Judge says alleged Planned Parenthood shooter can be forcibly medicated

Robert Dear can be forcibly medicated to stand trial, a judge ordered.
Published: Sep. 19, 2022 at 4:57 PM MDT|Updated: Sep. 20, 2022 at 5:35 AM MDT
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DENVER (KKTV) - A federal judge has ruled the self-proclaimed Planned Parenthood shooter can be forcibly medicated, potentially opening the door for the case to finally move forward after almost seven years.

The defendant at the center of the case, Robert Dear, is accused of driving two hours from the town of Hartsel to the Planned Parenthood on Centennial Boulevard on Nov. 27, 2015, with the intention of “waging war” on the clinic. Once there, he allegedly shot at the people parked next to his truck and then forced his way into the clinic; for the next five hours, the accused allegedly traded fire with police while barricading himself inside the building. When the suspect was finally detained, an Iraq War veteran, a young mother from Hawaii, and a UCCS police officer were dead and nine others including four law enforcement officers were wounded. Authorities said the gunman fired 198 bullets during the attack and tried to cause an explosion with a propane tank he had hauled to the site.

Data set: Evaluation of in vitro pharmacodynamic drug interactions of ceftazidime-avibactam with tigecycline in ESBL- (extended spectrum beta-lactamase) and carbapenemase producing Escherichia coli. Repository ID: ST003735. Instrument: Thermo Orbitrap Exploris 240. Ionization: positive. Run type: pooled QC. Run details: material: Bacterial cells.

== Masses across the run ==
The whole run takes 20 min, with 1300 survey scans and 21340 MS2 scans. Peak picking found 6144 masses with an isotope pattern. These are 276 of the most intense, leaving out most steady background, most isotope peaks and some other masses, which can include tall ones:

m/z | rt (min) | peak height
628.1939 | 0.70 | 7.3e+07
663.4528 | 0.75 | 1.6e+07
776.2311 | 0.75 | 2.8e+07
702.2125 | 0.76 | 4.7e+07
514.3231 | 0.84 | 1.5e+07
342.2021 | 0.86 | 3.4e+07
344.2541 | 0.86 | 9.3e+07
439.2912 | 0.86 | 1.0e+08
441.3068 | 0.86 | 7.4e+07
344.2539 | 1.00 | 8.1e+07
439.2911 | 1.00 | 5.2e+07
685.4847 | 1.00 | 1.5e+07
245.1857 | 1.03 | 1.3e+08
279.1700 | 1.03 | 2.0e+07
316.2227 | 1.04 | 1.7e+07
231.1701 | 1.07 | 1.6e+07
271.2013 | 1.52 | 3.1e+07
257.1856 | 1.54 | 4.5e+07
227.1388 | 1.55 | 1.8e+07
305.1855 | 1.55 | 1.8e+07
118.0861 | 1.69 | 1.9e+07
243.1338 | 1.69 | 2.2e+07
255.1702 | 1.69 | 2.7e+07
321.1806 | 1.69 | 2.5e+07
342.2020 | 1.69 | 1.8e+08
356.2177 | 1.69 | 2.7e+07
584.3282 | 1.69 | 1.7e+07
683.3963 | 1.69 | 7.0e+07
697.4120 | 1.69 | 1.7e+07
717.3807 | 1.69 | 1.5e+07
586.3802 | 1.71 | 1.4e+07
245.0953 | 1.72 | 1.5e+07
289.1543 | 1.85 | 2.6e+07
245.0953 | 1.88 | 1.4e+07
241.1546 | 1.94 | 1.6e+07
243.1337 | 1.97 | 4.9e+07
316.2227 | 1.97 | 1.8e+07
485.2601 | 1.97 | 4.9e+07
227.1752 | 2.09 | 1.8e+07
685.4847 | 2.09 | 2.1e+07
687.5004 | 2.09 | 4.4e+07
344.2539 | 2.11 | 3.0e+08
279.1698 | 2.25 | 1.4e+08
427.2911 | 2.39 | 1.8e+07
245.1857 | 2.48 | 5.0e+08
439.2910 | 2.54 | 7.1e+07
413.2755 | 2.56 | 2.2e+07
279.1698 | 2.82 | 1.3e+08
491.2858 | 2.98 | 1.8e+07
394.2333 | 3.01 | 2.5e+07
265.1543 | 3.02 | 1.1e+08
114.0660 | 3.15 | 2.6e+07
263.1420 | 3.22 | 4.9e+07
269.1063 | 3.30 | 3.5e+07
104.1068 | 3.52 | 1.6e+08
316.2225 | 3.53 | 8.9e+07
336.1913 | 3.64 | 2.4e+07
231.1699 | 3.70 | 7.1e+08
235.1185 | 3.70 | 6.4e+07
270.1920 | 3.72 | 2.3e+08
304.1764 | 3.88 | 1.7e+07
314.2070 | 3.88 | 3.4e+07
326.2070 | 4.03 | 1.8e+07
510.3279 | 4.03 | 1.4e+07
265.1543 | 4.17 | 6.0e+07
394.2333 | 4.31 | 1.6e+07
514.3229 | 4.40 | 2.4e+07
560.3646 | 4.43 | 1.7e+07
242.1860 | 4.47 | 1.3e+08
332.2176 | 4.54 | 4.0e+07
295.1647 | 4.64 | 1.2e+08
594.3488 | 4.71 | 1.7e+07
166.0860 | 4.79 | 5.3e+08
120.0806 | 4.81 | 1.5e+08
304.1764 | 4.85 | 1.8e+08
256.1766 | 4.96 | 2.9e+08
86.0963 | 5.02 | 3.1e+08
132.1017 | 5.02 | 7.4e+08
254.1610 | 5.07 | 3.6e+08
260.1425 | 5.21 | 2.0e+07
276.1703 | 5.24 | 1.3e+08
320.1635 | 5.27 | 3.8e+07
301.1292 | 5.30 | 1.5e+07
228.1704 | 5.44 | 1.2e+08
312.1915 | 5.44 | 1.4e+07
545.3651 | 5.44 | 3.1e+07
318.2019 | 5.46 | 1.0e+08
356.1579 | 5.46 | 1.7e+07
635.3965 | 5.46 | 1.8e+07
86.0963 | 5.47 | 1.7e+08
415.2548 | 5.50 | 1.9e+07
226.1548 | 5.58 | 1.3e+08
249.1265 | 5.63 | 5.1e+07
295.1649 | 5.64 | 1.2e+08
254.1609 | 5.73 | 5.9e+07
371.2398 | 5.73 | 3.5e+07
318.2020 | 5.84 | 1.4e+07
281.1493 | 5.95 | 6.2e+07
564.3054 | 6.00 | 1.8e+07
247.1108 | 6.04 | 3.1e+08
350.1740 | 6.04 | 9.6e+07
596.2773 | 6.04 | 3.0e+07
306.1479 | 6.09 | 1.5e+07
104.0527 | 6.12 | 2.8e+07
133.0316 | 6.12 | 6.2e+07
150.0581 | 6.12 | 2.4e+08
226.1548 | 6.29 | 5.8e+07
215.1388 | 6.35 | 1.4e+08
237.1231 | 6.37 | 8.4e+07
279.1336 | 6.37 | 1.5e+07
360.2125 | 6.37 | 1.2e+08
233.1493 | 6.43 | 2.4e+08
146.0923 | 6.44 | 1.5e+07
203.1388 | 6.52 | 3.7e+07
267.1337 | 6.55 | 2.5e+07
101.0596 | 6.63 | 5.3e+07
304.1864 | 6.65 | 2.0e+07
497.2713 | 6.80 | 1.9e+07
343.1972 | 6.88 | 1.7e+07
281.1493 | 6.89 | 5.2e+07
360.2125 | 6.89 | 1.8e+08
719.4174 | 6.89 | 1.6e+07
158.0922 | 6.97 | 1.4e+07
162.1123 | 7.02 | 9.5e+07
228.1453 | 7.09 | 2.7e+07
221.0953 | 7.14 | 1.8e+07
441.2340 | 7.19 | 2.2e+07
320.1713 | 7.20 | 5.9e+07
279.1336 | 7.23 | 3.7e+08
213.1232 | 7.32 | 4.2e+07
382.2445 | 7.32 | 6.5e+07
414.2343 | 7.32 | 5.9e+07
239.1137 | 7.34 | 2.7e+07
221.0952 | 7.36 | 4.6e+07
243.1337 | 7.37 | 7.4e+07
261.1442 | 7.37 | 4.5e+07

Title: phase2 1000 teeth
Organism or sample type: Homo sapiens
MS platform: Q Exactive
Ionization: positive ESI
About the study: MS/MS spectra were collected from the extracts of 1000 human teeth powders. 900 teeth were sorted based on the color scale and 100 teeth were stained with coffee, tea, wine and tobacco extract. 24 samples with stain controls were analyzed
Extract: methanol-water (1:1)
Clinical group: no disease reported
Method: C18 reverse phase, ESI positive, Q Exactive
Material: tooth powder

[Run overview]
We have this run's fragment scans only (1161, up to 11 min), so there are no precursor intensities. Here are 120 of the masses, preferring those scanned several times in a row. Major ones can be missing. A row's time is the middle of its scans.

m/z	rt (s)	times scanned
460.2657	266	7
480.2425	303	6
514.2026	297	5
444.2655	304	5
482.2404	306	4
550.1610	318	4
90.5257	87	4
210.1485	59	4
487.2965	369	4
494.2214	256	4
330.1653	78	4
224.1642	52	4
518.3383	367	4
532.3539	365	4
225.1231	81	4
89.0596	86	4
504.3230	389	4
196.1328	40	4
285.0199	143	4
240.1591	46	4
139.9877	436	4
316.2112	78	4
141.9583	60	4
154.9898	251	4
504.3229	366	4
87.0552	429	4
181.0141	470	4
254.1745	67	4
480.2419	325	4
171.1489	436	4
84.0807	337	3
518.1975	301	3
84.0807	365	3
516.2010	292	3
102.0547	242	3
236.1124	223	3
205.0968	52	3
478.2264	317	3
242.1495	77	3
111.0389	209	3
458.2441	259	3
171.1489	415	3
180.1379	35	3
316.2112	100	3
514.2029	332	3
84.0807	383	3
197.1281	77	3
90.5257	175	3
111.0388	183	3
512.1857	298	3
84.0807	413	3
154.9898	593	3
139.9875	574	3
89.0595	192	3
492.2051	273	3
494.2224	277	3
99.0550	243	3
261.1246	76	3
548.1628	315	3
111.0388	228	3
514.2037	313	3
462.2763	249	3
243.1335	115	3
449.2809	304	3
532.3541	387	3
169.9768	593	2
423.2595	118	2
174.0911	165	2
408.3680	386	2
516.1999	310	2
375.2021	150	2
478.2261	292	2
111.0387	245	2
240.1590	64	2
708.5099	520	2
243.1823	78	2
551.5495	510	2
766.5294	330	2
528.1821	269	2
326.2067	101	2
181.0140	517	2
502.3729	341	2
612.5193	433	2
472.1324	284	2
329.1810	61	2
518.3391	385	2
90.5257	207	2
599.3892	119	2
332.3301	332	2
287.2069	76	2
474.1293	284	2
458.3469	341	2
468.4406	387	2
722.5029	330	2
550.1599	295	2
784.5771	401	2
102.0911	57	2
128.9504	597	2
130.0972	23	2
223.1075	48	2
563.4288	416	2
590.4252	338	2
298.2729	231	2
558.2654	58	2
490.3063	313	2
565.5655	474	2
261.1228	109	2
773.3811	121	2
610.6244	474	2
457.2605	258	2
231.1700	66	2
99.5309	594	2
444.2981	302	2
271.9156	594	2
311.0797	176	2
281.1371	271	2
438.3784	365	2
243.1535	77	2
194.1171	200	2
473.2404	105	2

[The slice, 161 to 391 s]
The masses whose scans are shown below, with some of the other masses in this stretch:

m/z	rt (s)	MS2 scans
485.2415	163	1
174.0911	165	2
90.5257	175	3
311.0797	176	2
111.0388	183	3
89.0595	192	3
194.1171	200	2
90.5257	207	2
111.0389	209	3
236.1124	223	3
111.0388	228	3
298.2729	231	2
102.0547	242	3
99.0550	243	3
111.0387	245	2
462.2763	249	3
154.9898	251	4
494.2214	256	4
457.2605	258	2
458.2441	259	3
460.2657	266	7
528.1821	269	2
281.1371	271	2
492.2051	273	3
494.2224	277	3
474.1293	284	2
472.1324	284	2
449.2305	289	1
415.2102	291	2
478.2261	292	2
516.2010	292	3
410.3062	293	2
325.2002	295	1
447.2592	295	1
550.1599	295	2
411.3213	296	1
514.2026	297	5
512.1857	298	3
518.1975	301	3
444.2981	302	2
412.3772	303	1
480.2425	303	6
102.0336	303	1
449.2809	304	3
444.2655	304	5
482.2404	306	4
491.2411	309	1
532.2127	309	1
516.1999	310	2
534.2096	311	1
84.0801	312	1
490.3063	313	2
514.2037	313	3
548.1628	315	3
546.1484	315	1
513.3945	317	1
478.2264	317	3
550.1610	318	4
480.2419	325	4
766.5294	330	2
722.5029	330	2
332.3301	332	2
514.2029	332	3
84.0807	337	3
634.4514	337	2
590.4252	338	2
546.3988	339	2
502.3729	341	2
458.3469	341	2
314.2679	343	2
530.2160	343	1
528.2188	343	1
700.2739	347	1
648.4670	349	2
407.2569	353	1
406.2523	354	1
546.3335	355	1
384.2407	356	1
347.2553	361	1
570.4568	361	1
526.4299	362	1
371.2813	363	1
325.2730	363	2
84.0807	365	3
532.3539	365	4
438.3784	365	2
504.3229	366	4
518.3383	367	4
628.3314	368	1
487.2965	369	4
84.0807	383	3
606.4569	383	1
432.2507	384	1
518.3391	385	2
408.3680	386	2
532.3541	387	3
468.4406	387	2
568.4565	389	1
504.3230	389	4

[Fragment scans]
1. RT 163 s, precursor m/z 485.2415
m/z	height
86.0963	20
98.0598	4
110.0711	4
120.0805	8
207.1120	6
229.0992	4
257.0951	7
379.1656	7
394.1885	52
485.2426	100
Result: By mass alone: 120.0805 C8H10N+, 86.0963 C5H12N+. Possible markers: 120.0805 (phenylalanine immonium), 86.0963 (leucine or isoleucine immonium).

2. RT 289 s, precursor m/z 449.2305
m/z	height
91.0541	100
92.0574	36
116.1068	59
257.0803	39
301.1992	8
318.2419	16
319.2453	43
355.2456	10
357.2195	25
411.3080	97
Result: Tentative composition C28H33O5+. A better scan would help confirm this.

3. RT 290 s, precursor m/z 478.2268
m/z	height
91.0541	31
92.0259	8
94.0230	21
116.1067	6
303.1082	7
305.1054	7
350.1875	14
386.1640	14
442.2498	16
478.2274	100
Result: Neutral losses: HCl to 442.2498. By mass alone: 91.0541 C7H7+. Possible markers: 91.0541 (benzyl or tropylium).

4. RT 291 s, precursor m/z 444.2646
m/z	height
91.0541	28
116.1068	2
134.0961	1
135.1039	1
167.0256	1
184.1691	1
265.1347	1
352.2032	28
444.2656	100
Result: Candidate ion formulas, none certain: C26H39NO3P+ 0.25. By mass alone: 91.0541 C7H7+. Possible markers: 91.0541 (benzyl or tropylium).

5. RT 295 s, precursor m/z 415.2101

Dear has openly admitted to the shooting since his first court appearance, but despite that, the case has languished in court for years as over and over he’s been found incompetent to stand trial. He has been receiving treatment at the state mental hospital in Pueblo for nearly as long as he’s been in custody.

The medication ruling came nearly a month following a hearing over the matter. The judge considered the medication question under the basis of the 2003 Supreme Court ruling Sell v. United States, which established a four-part test to determine whether or not it’s okay to order a defendant to be involuntarily medicated to stand trial:

1. Does the government have an important interest to bring this person to trial?

2. Medication must be medically beneficial to the person.

3. There can’t be other less intrusive means of treating the person.

4. Has to be a reasonable likelihood that the forced medication will return the person to competency.

Dear’s lawyers and experts said the government’s plan did not take into account Dear’s age and his health problems.


The order, obtained by KKTV 11 News, can be read below: